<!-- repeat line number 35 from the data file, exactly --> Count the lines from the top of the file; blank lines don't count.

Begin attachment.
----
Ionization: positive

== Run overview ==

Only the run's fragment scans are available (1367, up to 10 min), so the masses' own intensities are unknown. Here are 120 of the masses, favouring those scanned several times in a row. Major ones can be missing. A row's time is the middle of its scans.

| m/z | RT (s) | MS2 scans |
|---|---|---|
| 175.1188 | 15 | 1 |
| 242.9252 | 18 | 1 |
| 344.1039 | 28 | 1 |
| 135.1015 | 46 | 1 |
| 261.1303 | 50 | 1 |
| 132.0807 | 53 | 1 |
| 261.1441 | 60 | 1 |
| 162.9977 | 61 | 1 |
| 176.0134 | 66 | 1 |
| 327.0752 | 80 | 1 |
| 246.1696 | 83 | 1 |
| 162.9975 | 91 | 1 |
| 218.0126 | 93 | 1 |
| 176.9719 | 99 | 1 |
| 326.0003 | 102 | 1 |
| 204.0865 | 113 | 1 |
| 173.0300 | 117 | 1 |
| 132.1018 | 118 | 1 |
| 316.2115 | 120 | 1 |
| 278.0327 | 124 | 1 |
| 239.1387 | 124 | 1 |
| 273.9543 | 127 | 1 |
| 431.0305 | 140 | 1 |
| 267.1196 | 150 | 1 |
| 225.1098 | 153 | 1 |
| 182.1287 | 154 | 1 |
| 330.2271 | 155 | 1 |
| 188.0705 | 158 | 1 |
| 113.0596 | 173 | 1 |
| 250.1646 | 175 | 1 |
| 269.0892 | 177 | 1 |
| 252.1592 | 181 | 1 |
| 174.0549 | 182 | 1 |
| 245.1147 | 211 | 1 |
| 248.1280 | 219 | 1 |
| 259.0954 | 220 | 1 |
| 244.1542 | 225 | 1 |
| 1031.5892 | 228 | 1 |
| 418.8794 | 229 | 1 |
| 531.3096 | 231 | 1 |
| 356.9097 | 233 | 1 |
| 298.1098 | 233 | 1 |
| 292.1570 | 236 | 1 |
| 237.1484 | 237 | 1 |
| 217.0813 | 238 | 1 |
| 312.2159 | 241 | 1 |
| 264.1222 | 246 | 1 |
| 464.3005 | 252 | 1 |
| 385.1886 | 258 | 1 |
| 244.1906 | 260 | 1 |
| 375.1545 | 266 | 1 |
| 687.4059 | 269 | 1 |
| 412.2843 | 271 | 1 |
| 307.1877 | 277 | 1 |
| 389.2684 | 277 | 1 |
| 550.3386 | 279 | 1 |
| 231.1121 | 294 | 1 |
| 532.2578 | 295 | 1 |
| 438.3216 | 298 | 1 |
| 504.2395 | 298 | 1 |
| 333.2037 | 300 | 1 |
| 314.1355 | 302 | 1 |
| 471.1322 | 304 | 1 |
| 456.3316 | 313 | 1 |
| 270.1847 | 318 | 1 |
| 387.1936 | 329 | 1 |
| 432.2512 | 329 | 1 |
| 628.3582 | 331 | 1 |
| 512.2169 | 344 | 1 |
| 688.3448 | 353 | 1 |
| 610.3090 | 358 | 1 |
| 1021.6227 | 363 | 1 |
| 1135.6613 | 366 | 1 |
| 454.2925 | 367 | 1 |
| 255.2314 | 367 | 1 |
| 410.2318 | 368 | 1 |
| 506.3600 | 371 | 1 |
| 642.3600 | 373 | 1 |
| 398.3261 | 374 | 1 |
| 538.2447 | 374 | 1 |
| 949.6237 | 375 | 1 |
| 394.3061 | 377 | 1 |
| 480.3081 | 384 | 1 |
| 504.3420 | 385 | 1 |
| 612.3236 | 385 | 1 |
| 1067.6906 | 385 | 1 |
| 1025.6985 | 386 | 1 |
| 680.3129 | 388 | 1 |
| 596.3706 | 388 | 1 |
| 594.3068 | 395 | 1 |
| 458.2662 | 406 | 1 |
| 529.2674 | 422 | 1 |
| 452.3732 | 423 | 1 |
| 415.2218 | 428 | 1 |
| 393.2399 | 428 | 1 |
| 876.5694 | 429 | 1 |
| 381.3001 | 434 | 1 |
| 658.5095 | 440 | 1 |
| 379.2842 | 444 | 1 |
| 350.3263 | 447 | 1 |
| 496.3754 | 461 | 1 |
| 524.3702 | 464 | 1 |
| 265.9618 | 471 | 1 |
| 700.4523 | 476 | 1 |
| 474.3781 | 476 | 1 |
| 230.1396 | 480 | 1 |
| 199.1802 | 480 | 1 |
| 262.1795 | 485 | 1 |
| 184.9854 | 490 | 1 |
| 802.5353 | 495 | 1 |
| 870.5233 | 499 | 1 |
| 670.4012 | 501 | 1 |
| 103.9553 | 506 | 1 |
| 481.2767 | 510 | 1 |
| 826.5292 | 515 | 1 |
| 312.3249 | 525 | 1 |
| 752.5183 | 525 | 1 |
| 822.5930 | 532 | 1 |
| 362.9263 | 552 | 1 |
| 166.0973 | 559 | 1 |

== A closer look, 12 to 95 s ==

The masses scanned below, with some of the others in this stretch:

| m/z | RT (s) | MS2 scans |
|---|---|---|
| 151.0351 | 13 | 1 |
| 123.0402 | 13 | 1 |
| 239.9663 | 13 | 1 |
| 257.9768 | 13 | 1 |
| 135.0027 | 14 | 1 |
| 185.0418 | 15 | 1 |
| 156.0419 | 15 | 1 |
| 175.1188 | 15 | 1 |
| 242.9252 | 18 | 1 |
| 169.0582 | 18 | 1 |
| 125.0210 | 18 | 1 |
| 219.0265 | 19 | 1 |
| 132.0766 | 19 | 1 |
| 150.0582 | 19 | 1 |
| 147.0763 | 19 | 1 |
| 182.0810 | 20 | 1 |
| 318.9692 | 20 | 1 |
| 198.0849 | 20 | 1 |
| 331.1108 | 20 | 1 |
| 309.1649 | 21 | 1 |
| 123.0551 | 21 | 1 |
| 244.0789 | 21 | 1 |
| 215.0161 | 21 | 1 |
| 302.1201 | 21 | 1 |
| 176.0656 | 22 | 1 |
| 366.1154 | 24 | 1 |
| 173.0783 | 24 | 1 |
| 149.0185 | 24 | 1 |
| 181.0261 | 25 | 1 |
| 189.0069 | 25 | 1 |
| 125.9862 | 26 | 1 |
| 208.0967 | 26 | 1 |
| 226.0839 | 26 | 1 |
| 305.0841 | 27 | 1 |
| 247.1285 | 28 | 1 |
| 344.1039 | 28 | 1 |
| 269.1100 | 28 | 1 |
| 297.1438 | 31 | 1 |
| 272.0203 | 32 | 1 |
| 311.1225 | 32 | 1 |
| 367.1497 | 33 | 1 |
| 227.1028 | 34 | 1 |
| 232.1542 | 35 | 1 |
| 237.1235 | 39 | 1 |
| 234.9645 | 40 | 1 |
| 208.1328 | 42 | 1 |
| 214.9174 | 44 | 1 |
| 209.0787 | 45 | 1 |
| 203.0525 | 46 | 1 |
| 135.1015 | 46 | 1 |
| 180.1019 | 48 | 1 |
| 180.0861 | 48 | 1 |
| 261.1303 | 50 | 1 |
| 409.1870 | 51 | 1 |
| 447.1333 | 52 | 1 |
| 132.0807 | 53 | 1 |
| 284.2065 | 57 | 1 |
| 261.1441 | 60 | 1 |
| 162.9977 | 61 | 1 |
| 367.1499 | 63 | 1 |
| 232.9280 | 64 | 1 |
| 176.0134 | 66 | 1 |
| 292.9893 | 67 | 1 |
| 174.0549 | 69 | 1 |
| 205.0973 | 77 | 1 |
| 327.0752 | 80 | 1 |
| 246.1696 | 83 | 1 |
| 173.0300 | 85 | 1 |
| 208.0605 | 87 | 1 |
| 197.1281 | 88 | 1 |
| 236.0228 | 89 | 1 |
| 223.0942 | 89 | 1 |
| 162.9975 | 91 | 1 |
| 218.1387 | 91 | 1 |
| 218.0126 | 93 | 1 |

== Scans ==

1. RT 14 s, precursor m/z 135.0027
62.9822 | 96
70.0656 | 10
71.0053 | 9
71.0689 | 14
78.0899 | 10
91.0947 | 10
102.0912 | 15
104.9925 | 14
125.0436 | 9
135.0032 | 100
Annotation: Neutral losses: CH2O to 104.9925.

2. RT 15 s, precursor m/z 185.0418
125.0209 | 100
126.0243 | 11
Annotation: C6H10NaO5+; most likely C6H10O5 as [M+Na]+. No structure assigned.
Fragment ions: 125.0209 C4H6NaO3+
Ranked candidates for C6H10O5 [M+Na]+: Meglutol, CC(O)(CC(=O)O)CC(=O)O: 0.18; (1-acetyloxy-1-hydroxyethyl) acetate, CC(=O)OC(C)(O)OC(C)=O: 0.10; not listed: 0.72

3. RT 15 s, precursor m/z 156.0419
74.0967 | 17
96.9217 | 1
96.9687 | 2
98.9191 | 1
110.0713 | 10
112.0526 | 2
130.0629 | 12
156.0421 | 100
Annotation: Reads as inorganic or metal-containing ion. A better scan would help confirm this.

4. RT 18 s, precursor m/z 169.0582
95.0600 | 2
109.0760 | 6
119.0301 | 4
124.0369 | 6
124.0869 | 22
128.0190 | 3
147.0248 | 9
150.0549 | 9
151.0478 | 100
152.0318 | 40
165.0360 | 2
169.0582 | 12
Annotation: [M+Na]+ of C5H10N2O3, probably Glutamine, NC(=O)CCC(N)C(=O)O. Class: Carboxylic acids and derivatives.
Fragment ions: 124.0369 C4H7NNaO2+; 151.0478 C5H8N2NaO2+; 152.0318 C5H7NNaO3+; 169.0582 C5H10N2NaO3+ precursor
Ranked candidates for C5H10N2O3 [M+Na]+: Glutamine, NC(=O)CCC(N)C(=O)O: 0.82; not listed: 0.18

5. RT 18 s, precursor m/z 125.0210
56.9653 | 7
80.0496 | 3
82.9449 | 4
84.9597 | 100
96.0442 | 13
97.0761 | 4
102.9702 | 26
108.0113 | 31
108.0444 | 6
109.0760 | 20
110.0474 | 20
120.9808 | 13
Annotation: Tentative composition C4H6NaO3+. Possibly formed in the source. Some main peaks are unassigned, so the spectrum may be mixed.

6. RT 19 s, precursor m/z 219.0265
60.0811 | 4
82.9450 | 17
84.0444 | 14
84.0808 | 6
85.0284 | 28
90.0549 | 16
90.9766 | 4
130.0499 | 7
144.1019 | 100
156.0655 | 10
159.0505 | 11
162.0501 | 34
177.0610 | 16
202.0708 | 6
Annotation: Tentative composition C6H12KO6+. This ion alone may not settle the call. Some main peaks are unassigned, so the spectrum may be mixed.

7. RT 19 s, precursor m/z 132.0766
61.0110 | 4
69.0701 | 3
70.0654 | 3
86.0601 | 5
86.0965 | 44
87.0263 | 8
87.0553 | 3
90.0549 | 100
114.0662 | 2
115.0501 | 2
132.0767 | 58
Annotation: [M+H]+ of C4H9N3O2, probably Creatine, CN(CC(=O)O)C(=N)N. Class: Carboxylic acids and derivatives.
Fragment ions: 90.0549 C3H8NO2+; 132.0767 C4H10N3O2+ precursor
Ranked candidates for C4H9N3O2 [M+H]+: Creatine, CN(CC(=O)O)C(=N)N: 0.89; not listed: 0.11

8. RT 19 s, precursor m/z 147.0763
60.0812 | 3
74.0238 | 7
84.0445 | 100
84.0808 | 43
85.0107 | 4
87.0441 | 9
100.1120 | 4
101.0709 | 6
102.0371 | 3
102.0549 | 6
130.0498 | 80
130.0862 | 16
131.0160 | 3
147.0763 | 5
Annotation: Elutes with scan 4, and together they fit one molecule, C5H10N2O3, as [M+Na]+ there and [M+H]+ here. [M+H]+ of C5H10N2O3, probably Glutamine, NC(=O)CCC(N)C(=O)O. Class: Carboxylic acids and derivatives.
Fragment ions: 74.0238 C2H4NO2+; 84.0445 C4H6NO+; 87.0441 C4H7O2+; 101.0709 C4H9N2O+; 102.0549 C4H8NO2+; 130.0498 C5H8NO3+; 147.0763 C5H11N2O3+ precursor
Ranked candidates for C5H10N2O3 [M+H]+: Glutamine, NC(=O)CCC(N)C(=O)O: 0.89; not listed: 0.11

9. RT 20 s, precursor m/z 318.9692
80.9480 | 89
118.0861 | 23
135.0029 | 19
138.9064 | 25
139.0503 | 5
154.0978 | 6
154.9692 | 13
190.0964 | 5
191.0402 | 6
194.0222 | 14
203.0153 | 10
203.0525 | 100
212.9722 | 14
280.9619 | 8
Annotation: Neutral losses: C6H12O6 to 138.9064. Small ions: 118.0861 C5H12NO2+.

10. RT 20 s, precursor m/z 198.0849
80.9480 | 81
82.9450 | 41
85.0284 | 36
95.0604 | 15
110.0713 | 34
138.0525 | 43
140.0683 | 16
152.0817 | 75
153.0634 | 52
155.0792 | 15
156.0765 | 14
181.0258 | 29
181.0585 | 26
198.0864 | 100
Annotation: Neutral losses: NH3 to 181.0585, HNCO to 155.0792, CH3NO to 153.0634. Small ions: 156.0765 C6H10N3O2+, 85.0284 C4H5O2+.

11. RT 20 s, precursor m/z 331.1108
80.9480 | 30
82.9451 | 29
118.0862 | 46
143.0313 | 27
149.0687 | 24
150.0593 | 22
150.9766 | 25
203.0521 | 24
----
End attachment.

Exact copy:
| 250.1646 | 175 | 1 |